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The Definitive PP Bookshelf Thread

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  • Thu, May 17, 2018 - 08:23pm   (Reply to #26)

    #31
    DennisC

    DennisC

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    The Right-Brain Experience

I have an older book on my bookshelf called “The Right-Brain Experience” by Marilee Zdenek.  Towards the last half of the book are some exercises to help provide a self-assessment of how your hemispheres are battling it out.  One of the most interesting, if not the most frustrating one for me was “other-hand writing”.  In this case, you use your non-dominant hand to write down answers to questions about yourself.  Good luck reading what you write.  For me, just to confuse myself, I try other-handing writing on occassion, brush my teeth with my non-dominant hand (try it), or use my shower brush opposite to what I normally favor.  One side starts goin’ “please stop”.  Fun times.

  • Thu, May 17, 2018 - 08:59pm   (Reply to #25)

    #32
    DennisC

    DennisC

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    Absolutely

I frequent book sales.  Many town libraries in my area unload bunches of stuff every year for cents on the dollar.  It’s usually a couple bucks per shopping bag full.  The second day, the prices are reduced.  The last day is, guess what…free-day (or please take this stuff away day).  Guess what is left-over on free-day.  In my experience, it has typically been how-to:  fix it, make it, cook it, plant it, use a compass, you know, stuff that nobody wanted to pay for (a.k.a. we don’t need to figure this out anymore because we’re all experts now).  Guess what people are tripping over each other for on day one.  Novels.  Not that I don’t like a good novel.  Sorry for all the “guess whats”.  Thrift stores are another good source too, IMO, as you mentioned.

  • Thu, May 17, 2018 - 09:55pm   (Reply to #12)

    #33

    Jim H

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    cholesterol

nedyne said,

20000 years ago high cholesterol and all the nasty effects of animal products didn’t matter.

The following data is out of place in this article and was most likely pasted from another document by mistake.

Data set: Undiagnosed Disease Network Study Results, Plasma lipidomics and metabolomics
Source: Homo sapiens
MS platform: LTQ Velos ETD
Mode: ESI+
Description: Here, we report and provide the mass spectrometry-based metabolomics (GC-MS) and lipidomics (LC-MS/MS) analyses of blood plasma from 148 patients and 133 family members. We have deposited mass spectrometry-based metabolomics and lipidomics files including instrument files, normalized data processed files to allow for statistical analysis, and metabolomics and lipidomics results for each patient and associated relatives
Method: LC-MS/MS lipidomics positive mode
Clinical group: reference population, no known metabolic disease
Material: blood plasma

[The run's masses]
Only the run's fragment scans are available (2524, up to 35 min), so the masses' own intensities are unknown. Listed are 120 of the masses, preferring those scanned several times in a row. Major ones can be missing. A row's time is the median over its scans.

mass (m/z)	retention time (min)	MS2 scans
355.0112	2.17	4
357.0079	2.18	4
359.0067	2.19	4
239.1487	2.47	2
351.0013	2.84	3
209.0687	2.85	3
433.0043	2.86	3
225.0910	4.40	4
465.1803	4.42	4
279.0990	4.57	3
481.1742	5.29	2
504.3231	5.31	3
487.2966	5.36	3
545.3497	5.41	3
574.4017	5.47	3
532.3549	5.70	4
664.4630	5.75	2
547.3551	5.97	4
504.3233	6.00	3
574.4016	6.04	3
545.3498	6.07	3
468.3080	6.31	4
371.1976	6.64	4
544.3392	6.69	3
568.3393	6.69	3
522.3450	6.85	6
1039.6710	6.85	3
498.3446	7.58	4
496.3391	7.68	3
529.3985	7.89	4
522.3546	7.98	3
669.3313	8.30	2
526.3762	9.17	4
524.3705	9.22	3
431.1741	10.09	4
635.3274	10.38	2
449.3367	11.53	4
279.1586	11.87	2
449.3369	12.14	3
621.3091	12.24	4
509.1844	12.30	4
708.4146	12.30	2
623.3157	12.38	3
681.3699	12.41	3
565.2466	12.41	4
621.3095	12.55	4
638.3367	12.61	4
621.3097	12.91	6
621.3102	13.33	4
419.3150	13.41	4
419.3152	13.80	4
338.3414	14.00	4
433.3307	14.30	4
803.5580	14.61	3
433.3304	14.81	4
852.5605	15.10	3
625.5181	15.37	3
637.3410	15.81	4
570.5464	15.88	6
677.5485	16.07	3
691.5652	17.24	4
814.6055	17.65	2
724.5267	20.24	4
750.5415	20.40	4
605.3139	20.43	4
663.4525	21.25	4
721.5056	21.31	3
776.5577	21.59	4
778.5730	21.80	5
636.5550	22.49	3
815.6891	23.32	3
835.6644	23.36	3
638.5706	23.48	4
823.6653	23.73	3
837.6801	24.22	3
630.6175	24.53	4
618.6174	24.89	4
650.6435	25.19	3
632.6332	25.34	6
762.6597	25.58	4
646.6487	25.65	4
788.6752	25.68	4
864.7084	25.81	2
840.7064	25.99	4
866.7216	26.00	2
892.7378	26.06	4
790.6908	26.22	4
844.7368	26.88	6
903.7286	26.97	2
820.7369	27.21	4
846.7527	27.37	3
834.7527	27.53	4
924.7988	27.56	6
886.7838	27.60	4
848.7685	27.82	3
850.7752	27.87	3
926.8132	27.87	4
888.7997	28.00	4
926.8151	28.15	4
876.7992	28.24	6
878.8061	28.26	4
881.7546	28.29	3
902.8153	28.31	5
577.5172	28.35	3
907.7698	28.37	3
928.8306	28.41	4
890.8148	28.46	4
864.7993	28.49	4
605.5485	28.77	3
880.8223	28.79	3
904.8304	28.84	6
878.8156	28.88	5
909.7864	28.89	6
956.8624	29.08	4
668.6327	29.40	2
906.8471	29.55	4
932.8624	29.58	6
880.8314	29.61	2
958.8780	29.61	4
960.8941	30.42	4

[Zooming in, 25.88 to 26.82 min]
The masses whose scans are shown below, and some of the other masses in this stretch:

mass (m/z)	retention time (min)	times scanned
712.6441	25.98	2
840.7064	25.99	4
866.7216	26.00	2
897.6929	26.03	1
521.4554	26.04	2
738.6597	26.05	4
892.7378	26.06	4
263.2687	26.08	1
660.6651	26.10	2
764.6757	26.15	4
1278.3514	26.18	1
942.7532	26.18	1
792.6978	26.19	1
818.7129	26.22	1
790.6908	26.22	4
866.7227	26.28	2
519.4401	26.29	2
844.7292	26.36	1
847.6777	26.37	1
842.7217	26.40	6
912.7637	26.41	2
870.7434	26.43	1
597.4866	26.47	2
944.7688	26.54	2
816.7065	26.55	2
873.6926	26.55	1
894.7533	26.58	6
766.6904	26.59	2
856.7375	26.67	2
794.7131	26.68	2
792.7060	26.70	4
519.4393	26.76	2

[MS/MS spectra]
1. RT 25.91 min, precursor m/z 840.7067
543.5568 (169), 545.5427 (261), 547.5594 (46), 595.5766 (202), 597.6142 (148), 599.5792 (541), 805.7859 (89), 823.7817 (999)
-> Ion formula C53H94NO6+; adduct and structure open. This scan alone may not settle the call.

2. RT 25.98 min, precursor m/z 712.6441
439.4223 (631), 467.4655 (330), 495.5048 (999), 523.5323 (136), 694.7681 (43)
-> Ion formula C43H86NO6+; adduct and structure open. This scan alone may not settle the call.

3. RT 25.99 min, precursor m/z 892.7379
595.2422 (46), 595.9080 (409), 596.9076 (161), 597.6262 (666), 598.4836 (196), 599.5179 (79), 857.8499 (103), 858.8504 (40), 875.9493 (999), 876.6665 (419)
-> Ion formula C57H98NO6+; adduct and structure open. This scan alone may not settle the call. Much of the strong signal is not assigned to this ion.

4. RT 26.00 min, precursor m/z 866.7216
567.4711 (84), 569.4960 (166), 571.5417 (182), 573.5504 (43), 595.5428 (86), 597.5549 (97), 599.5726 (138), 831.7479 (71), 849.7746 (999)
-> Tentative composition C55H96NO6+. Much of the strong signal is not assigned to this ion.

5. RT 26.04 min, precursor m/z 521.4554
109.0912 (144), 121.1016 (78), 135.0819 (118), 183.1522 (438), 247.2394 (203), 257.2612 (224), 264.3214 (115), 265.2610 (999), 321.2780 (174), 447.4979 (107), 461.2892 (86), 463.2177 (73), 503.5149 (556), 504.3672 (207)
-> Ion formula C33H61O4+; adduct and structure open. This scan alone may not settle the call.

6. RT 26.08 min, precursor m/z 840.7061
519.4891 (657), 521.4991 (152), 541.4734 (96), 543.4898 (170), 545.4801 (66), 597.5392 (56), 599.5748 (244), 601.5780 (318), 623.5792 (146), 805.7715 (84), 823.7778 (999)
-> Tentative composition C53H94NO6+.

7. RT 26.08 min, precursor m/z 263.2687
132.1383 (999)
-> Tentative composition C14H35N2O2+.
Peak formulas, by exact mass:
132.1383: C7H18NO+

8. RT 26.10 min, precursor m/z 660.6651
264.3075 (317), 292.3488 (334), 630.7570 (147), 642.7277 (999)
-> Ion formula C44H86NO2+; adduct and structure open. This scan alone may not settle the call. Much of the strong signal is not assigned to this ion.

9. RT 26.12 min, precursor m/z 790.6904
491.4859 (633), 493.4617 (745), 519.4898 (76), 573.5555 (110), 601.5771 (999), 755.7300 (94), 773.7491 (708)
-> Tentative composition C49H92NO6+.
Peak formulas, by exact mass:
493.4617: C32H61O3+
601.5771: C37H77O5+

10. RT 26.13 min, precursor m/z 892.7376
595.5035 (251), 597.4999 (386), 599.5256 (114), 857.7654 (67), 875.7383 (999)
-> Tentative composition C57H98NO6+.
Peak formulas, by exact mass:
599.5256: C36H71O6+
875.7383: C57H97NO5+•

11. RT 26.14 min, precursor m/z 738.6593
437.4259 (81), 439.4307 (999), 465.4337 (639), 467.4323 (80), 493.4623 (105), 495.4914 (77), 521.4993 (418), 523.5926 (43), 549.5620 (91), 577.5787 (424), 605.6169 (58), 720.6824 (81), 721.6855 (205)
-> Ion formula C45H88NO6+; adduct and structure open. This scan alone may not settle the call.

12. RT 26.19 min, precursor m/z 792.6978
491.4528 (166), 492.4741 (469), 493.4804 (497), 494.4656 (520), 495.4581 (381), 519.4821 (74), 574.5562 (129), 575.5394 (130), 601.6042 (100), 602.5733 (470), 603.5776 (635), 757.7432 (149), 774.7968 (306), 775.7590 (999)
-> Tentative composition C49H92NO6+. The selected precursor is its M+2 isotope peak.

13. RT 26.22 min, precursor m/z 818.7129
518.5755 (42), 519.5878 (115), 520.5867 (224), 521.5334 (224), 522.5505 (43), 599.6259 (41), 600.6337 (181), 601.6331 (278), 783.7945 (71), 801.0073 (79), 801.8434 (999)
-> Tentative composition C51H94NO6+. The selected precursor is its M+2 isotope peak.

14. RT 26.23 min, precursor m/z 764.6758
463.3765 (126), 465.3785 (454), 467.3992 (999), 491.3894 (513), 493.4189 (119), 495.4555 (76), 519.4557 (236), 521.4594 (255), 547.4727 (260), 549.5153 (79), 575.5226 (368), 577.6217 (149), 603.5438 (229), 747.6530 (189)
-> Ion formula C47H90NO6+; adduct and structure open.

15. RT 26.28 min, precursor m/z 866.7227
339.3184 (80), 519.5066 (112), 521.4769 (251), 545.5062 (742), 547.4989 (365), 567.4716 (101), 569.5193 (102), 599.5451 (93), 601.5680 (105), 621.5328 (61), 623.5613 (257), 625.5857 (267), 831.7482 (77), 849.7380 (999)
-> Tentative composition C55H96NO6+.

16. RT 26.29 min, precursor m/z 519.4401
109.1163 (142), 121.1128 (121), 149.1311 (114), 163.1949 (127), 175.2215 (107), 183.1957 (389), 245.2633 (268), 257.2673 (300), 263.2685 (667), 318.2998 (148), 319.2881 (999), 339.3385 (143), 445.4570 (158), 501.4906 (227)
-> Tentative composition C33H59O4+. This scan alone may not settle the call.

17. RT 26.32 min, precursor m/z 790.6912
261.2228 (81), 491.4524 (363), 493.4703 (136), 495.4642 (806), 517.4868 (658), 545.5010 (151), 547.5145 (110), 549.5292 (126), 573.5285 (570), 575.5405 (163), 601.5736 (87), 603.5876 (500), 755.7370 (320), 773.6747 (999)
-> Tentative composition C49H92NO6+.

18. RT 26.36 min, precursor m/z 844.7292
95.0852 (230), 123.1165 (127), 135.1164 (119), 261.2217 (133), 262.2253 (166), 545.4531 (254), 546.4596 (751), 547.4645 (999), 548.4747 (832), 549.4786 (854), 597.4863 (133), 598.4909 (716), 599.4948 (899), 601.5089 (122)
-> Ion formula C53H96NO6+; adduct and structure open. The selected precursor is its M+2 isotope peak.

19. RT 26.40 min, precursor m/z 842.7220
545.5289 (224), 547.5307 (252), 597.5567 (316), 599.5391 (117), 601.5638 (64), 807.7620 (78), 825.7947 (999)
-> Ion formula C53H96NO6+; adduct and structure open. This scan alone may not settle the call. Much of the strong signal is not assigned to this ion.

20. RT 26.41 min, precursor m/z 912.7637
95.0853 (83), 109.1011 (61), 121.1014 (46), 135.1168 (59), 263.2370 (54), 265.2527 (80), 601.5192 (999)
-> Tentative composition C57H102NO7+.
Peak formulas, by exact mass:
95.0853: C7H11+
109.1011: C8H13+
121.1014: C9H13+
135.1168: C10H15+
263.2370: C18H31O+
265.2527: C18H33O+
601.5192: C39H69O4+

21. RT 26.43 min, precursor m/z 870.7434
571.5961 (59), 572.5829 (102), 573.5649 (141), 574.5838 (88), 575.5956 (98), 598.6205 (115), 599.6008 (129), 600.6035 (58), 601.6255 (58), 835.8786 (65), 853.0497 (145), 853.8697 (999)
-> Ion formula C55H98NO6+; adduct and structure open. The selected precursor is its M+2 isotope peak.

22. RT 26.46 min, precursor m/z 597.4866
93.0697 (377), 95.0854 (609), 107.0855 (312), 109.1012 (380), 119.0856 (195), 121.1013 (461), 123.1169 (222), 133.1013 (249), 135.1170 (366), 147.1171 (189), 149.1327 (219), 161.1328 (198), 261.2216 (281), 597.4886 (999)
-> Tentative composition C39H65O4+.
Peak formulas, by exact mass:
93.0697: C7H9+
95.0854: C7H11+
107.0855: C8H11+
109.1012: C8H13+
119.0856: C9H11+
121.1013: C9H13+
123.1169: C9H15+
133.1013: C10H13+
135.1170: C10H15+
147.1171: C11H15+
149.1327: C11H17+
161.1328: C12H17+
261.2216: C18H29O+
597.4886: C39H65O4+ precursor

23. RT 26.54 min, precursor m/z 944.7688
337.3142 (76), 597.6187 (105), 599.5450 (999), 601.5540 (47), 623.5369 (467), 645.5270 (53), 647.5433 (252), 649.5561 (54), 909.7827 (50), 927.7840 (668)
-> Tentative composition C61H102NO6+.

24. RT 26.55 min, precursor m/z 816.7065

Nedyne, you are proffering the idea here that people develop high cholesterol because they eat animal products.  This is simply not the way it works;

http://www.wheatbellyblog.com/2018/03/mrs-sprat-got-right/

http://www.wheatbellyblog.com/2015/09/leprechauns-nymphs-high-cholestero

People often start their grain-free journey with concerns about losing the purported health benefits of grains while upping their intake of fats, including saturated fats. They are worried that such a dietary change will “increase cholesterol” and thereby increase risk for heart disease.

Let’s get this straight right from the start: Cholesterol in the diet does not cause heart disease, any more than fat, saturated fat, or a voodoo doll pricked with pins by your worst enemy causes heart disease. Just because cholesterol is found in both particles in the bloodstream as well as in atherosclerotic plaque does not necessarily mean that one caused the other. Cholesterol, after all, comprises 25% of the fat content of all cells of the body. Cholesterol in the bloodstream does not cause heart disease, but is a convenience of measurement. Just as you would not blame the dipstick in the crankcase of your car for the engine failing to start, we should not blame this “dipstick” for the particles in the blood, cholesterol, for causing heart disease. Then why this astounding focus on something as blameless as cholesterol, billions of marketing dollars spent on urgings to reduce it, armies of drug representatives and physicians dispensing drugs to treat it, media reports endlessly warning us of its dangers?…

….Even though the dietary contribution to cholesterol synthesis from cholesterol content of foods, such as egg yolks and animal fats, is small to negligible compared to the body’s capacity to manufacture cholesterol, such foods got labeled as unhealthy, while foods low in cholesterol, such as foods from grains, vegetables, and sugars, got labeled as healthy. Largely ignored was the contribution carbohydrates make to increasing cholesterol production by the liver (by providing acetyl CoA, an early step in cholesterol production) (Fears 1981). Even worse, the potential for carbohydrates, especially amylopectin A from grains, to provoke formation of excessive quantities of VLDL that cause dramatic shifts in the size, density, and composition of other particles, such as convert LDL particle size from large to small, was never acknowledged, since that the standard cholesterol panel does not reflect these phenomena.

Oh.. and this;

http://discovermagazine.com/2004/oct/inuit-paradox